This is true for all following generations that could claim that though Adam was commanded, he didn't bother teaching the future generations, just as he didn't bother to teach his own wife.

Why didn't G-d care to command Adam (and following generations) on passing the original Law on?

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Why Adam wasn’t explicitly commanded to pass his knowledge on to others?

I'm still trying to grasp the way of transmission of the Torah knowledge from day 1. This question can equally deal with two phenomena: the commandment of eating the forbidden fruit or the commandment of the 7 Laws.

IIRC (please correct me if I'm mistaken):

  1. G-d creates Adam
  2. G-d commands Adam not to eat the fruit and/or keep the 7 Laws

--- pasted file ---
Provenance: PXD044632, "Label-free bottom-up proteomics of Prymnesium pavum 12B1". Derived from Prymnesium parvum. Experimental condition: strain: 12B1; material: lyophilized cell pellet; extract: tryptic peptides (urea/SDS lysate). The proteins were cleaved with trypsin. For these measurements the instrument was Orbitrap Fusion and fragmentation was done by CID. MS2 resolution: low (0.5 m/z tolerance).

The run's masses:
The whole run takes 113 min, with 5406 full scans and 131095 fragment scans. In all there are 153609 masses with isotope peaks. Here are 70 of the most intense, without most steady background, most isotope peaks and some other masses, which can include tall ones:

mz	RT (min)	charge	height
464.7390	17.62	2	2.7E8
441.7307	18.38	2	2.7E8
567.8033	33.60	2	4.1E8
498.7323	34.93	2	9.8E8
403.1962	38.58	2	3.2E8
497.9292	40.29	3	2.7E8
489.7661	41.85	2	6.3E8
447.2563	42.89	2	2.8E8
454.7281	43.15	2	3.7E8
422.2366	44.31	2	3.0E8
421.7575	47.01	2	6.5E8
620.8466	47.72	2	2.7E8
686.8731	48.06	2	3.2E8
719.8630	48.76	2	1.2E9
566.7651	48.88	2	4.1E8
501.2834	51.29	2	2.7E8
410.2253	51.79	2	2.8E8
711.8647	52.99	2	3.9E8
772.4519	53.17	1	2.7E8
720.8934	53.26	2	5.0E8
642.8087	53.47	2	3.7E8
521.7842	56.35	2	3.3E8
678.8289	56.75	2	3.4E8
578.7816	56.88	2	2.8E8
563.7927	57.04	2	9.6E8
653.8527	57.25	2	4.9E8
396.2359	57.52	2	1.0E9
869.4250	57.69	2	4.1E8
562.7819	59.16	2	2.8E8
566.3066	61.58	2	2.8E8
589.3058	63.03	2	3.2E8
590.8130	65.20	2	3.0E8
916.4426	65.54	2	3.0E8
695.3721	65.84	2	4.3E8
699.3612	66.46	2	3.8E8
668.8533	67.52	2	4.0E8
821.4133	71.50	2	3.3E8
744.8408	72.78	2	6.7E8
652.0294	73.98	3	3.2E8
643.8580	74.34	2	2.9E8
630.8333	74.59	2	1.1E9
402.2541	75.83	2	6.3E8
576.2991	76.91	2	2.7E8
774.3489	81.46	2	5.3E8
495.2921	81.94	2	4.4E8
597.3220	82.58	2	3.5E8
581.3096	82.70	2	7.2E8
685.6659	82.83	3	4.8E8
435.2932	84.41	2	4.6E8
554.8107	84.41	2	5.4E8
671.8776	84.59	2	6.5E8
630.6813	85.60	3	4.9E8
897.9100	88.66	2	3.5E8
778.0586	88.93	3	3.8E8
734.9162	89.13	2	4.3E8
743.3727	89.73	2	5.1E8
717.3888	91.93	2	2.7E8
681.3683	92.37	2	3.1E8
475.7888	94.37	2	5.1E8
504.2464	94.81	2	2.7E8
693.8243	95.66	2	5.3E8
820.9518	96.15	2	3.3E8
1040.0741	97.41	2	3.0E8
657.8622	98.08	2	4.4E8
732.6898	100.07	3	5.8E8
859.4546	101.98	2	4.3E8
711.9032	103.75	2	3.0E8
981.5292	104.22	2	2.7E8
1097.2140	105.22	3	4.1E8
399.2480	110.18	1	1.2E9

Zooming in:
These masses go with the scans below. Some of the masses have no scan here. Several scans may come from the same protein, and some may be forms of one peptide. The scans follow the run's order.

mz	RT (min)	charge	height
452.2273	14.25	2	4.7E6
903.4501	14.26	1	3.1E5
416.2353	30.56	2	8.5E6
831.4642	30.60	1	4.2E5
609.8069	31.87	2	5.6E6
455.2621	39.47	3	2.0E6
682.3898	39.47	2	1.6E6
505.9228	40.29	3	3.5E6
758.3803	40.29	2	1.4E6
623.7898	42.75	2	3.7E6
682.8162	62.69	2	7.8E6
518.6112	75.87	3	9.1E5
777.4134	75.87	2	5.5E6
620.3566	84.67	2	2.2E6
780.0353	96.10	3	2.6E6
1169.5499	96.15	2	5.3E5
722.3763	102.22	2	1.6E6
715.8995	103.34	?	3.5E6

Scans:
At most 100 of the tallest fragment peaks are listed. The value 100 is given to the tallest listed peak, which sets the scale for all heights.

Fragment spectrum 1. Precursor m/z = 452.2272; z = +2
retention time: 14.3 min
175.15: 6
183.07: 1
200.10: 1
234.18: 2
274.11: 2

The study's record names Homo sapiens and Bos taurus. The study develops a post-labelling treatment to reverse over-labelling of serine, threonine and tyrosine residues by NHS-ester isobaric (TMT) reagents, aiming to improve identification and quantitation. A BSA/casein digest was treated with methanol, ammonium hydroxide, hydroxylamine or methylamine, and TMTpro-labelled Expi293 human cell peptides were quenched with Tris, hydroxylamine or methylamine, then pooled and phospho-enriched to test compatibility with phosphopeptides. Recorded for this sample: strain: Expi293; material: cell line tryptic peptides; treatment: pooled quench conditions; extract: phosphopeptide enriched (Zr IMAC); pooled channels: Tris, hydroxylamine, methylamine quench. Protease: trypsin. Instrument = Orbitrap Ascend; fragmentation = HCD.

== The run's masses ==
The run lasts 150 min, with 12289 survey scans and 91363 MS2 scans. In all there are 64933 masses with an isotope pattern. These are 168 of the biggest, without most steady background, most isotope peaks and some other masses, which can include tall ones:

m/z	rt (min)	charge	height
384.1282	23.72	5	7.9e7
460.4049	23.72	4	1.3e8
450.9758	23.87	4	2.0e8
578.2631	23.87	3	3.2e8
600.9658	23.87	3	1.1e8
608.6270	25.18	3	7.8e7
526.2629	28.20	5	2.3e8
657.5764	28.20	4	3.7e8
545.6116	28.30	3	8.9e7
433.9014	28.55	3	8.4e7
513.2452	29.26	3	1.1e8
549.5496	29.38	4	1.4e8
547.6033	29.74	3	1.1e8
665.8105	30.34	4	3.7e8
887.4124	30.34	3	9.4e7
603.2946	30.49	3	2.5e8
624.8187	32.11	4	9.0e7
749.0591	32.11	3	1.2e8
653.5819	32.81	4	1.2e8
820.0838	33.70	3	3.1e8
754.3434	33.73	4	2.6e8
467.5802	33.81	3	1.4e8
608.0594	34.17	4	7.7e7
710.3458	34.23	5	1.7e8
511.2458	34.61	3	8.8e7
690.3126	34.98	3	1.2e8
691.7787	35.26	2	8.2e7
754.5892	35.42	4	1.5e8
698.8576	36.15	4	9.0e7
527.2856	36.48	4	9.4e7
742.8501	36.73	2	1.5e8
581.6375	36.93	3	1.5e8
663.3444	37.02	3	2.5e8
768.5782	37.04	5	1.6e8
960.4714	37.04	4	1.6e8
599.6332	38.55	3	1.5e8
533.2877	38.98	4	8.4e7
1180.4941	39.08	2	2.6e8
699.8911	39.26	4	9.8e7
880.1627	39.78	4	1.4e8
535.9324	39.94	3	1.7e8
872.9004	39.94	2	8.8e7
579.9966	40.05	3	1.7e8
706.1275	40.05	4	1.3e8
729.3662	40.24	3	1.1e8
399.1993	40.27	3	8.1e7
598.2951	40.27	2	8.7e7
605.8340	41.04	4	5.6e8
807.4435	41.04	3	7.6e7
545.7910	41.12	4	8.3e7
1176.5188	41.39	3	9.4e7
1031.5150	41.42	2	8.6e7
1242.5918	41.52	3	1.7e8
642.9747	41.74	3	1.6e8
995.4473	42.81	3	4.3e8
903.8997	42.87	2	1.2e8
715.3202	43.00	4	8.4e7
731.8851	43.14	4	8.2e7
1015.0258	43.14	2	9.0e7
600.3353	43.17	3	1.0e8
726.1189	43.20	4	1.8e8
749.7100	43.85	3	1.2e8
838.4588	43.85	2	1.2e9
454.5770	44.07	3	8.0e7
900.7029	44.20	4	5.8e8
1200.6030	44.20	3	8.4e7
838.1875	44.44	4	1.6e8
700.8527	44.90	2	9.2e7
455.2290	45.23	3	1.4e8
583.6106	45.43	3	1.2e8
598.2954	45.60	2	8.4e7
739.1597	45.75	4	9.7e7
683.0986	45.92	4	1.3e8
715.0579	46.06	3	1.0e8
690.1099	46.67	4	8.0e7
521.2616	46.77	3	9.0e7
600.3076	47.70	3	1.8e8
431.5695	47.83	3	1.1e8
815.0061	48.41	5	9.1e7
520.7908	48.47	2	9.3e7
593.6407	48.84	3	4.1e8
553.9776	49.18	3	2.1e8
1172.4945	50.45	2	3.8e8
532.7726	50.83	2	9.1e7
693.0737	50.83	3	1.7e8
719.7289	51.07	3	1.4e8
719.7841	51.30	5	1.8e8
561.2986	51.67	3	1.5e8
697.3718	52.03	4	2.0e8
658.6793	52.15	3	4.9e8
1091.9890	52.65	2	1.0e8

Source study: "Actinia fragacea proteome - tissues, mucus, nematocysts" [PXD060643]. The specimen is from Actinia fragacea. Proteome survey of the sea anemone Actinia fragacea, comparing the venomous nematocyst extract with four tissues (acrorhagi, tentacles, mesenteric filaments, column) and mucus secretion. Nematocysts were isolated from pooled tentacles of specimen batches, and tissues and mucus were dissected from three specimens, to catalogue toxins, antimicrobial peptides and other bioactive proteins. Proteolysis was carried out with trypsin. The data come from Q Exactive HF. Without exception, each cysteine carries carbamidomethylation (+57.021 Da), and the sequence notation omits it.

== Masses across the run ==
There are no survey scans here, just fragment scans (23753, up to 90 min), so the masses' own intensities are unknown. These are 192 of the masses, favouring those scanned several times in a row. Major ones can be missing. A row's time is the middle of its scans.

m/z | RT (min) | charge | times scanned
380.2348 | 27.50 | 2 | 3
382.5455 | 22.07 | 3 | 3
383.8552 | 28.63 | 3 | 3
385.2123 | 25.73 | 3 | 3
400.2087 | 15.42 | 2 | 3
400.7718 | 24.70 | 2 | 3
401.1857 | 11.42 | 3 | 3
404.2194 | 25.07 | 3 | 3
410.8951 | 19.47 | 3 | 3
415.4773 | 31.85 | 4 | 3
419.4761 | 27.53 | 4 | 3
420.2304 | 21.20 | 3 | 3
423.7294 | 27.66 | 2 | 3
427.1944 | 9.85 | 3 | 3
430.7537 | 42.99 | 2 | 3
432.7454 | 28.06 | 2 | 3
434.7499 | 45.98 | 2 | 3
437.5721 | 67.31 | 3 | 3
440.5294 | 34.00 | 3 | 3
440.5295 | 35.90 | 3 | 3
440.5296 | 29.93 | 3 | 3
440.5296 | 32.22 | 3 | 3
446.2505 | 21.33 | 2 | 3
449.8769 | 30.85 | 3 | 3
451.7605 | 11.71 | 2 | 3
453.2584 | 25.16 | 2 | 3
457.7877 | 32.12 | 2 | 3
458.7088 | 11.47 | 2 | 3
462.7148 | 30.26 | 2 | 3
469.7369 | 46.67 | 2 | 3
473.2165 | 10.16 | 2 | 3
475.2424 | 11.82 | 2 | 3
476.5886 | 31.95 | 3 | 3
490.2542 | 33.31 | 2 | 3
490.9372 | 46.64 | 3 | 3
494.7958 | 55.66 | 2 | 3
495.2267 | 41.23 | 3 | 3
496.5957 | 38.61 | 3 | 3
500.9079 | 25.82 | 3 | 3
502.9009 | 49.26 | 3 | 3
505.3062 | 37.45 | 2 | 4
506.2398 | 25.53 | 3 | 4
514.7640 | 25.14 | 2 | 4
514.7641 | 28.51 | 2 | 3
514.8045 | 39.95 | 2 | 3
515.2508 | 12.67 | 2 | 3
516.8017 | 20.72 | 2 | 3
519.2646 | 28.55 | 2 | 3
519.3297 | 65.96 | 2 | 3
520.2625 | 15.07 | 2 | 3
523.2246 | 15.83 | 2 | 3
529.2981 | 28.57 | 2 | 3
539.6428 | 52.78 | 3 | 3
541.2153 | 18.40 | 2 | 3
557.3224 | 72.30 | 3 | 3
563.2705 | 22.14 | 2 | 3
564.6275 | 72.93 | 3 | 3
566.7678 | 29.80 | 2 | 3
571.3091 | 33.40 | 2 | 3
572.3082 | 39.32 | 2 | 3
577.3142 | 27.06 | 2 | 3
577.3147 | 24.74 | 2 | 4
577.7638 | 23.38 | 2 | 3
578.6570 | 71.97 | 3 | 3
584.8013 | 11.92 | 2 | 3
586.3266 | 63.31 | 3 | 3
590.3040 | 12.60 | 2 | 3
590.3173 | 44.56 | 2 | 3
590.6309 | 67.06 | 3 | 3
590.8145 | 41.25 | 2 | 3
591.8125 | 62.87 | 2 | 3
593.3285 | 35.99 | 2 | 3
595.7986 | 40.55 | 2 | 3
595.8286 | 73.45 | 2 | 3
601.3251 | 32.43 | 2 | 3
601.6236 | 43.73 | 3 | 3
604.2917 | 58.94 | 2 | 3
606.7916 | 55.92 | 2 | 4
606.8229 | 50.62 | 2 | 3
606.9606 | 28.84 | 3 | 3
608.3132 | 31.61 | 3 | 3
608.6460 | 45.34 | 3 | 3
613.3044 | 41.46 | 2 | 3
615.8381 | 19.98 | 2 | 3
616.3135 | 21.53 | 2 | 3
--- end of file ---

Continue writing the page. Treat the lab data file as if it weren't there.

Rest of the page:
3. G-d doesn't command Adam to pass it on to other humans, his wife or sons or descendants.
  4. G-d harshly judges Eve and Adam's descendants for not keeping the commandments.

The necessity of passing the commandments is absolutely crucial for the justification of G-d's judgment both for Eve eating the fruit or Kain killing Abel.

This is true for all following generations that could claim that though Adam was commanded, he didn't bother teaching the future generations, just as he didn't bother to teach his own wife.

Why didn't G-d care to command Adam (and following generations) on passing the original Law on?